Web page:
Tag Archives: Stephen Hawking

An Overview of Vaccines

A few days ago, a friend kindly broke my long writer’s block (so many subjects, so little time), with a question about vaccines. She had heard a radio ad for a study in which a new AIDS vaccine candidate would be tested. The ad stated that the vaccine was perfectly safe. Is that possible, she inquired? While I can’t speak to that particular vaccine in question, I thought I’d provide a dose of my knowledge on the kinds of vaccines and how they might (or might not) be safe, effective, useful, and so on.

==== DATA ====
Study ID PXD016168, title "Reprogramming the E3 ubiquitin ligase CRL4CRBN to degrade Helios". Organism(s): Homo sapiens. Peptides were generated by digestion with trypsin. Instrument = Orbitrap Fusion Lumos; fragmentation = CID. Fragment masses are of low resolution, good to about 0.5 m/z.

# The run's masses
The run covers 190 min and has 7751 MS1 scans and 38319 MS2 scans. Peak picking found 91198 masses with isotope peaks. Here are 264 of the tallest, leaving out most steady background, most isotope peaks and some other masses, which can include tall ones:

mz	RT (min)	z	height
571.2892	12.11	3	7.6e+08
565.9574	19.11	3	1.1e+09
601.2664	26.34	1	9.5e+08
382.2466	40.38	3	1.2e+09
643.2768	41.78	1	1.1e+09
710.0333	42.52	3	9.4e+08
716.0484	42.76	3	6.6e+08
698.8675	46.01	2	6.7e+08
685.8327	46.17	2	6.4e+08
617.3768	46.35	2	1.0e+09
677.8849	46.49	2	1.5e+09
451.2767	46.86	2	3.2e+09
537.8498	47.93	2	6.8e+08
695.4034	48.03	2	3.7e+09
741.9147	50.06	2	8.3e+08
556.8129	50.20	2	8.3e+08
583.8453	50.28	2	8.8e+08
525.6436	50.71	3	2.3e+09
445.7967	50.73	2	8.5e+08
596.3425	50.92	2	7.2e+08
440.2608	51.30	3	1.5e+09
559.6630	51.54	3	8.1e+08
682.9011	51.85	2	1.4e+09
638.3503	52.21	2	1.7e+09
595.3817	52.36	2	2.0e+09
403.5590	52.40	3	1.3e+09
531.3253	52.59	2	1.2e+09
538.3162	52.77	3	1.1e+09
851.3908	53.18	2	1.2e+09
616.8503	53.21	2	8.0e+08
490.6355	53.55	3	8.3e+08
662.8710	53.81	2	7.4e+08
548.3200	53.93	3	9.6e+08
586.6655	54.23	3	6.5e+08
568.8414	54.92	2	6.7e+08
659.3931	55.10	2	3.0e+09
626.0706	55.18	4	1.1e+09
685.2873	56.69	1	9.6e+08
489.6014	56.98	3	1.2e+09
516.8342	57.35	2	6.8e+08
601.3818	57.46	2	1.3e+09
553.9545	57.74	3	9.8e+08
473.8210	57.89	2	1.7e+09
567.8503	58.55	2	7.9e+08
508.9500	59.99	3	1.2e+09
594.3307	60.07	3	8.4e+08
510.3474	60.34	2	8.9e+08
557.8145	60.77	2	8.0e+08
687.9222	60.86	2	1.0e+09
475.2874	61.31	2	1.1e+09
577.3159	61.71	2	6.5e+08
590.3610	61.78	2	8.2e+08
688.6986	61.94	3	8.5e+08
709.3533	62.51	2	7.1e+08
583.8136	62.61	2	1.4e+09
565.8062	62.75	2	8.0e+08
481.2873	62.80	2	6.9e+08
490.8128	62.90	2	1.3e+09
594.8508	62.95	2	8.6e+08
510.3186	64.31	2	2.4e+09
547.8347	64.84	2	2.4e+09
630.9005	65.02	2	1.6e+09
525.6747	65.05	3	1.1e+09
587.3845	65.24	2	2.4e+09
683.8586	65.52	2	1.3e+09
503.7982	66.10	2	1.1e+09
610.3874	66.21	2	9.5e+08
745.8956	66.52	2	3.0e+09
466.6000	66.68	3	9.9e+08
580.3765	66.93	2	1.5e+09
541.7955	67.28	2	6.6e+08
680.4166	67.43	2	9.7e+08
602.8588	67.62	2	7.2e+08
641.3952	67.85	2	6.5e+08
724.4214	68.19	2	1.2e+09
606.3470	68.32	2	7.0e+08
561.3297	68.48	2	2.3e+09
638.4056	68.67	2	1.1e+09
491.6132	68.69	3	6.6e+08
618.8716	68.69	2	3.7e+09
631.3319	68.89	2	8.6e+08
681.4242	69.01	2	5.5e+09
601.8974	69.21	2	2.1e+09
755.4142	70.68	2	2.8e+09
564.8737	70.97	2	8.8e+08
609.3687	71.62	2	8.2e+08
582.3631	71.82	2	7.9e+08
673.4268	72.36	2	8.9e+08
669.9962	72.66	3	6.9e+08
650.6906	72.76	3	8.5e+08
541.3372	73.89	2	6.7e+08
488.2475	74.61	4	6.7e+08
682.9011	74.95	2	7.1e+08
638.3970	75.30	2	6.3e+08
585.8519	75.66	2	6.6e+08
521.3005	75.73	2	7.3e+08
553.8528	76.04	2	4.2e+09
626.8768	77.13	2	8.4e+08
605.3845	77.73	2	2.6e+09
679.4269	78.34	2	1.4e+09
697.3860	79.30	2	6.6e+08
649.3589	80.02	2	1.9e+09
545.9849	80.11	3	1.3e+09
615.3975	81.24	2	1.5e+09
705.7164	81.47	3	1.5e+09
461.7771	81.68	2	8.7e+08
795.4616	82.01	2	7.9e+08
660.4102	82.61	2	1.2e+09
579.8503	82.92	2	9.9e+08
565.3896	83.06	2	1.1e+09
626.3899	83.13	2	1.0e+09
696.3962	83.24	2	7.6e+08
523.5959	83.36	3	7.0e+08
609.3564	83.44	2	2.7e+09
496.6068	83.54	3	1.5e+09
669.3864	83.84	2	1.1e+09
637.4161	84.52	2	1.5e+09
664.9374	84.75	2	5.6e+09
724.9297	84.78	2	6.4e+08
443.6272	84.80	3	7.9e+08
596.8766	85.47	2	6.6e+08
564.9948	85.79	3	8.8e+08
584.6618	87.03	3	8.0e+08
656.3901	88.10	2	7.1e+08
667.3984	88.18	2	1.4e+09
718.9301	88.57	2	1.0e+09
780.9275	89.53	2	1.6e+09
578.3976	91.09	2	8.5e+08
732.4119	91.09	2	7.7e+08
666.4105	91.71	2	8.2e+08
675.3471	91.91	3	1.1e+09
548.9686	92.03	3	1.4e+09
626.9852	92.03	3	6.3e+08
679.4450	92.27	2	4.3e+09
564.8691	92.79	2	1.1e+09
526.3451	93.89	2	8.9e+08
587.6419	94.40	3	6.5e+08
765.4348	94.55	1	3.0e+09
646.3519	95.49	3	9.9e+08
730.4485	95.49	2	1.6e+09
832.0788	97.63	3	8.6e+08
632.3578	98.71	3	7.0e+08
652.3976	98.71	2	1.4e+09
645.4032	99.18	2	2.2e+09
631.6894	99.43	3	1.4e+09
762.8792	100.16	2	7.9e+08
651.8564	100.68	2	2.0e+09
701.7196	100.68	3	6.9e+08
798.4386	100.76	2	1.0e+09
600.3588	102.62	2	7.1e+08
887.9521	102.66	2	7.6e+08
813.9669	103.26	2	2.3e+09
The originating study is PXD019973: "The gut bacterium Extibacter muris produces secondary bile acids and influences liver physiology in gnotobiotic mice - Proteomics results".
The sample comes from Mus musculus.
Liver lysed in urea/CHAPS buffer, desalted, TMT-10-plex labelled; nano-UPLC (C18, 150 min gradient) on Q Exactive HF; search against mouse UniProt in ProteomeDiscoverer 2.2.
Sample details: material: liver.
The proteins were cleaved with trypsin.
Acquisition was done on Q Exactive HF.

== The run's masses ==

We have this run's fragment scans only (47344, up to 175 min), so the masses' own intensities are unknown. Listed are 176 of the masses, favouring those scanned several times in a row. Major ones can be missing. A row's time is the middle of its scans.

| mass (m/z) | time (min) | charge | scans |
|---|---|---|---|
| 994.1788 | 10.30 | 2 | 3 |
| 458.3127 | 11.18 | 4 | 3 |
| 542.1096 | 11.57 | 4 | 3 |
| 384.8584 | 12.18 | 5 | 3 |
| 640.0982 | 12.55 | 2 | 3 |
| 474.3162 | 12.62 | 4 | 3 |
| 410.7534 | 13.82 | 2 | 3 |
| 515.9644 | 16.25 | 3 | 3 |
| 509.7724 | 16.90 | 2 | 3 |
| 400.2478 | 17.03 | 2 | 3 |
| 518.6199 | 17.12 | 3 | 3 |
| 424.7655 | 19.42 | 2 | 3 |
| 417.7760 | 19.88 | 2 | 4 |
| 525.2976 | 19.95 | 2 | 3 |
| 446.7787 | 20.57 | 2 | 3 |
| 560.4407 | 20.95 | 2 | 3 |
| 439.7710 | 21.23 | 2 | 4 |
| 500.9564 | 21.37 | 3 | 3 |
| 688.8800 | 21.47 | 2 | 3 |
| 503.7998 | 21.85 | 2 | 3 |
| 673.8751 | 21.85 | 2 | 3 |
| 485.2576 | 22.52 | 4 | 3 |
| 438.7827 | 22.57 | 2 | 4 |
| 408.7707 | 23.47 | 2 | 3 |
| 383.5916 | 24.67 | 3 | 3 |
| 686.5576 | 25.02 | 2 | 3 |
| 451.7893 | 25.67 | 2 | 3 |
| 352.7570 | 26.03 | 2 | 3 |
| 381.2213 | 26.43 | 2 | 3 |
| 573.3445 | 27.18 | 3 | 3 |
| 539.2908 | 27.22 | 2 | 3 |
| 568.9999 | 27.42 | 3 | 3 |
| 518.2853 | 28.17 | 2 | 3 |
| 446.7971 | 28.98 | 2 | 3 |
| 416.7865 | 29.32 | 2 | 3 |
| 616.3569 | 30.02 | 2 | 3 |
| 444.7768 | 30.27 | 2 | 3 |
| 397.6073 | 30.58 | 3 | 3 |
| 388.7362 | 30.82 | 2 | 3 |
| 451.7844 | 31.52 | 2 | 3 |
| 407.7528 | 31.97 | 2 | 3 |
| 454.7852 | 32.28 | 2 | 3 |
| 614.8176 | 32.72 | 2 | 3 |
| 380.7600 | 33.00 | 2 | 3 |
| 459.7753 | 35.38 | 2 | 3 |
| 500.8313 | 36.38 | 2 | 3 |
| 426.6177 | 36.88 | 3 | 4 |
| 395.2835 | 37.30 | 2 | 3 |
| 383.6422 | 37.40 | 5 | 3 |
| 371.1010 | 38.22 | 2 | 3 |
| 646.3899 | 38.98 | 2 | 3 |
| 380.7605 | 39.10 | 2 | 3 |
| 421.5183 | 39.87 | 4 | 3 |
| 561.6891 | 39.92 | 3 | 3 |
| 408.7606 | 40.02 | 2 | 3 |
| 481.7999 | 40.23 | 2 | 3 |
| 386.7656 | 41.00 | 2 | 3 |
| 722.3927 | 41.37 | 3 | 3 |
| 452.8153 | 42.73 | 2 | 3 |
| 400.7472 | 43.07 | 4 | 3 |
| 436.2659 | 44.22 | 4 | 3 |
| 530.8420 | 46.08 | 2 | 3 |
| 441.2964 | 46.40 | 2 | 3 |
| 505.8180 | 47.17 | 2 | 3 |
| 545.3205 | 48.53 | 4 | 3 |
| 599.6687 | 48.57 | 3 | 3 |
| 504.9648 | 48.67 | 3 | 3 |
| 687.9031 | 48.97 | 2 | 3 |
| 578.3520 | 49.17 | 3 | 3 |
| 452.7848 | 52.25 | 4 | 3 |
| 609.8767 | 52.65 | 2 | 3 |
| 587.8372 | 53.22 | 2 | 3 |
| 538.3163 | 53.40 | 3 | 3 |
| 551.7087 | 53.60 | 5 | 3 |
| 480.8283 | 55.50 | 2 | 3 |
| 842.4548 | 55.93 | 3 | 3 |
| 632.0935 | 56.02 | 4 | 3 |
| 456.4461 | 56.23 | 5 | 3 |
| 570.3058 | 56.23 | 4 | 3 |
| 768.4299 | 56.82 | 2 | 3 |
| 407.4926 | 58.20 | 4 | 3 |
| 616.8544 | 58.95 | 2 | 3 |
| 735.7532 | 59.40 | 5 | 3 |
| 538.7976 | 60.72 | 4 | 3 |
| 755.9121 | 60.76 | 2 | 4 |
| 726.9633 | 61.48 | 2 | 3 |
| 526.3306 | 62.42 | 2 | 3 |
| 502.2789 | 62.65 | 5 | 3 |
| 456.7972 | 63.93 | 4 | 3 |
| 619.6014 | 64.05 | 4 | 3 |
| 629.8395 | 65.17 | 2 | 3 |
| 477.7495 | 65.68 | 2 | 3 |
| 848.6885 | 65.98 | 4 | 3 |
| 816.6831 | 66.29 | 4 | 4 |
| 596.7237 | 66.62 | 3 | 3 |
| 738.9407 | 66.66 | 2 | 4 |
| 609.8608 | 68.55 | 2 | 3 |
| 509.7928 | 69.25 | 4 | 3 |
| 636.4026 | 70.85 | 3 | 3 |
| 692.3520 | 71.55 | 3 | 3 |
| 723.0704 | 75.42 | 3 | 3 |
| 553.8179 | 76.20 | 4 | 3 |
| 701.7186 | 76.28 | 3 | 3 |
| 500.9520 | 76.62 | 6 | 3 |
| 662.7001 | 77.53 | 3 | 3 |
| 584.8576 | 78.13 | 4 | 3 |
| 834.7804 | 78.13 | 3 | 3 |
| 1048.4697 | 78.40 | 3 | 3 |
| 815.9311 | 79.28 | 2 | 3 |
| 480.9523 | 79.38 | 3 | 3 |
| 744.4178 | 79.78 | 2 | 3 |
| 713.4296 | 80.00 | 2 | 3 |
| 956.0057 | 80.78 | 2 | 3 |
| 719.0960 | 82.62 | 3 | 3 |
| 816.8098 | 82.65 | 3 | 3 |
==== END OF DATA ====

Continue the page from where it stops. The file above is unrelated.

Vaccines are a rapidly expanding field of the medical world, and there are many family practice jobs like the ones from Leap Doctor and research jobs available specifically in vaccine study. Most of us have a working definition of vaccine: that shot they give you so you don’t get sick. This is a good generalization for the everyday person. Of course, vaccines can be given orally (polio), nasally (mostly experimental), by gene gun (also experimental), as well as via injection. And there’s different types of injection from the “stab-and-jab” of the subcutaneous (aka: anywhere under the skin) injection, to the more carefully poked intravenous (aka: into the blood) injection. Beyond that, vaccines are indeed supposed to prevent illness, in essence, by giving you a little bit of what could ail you in an attempt to get your body on the permanent alert.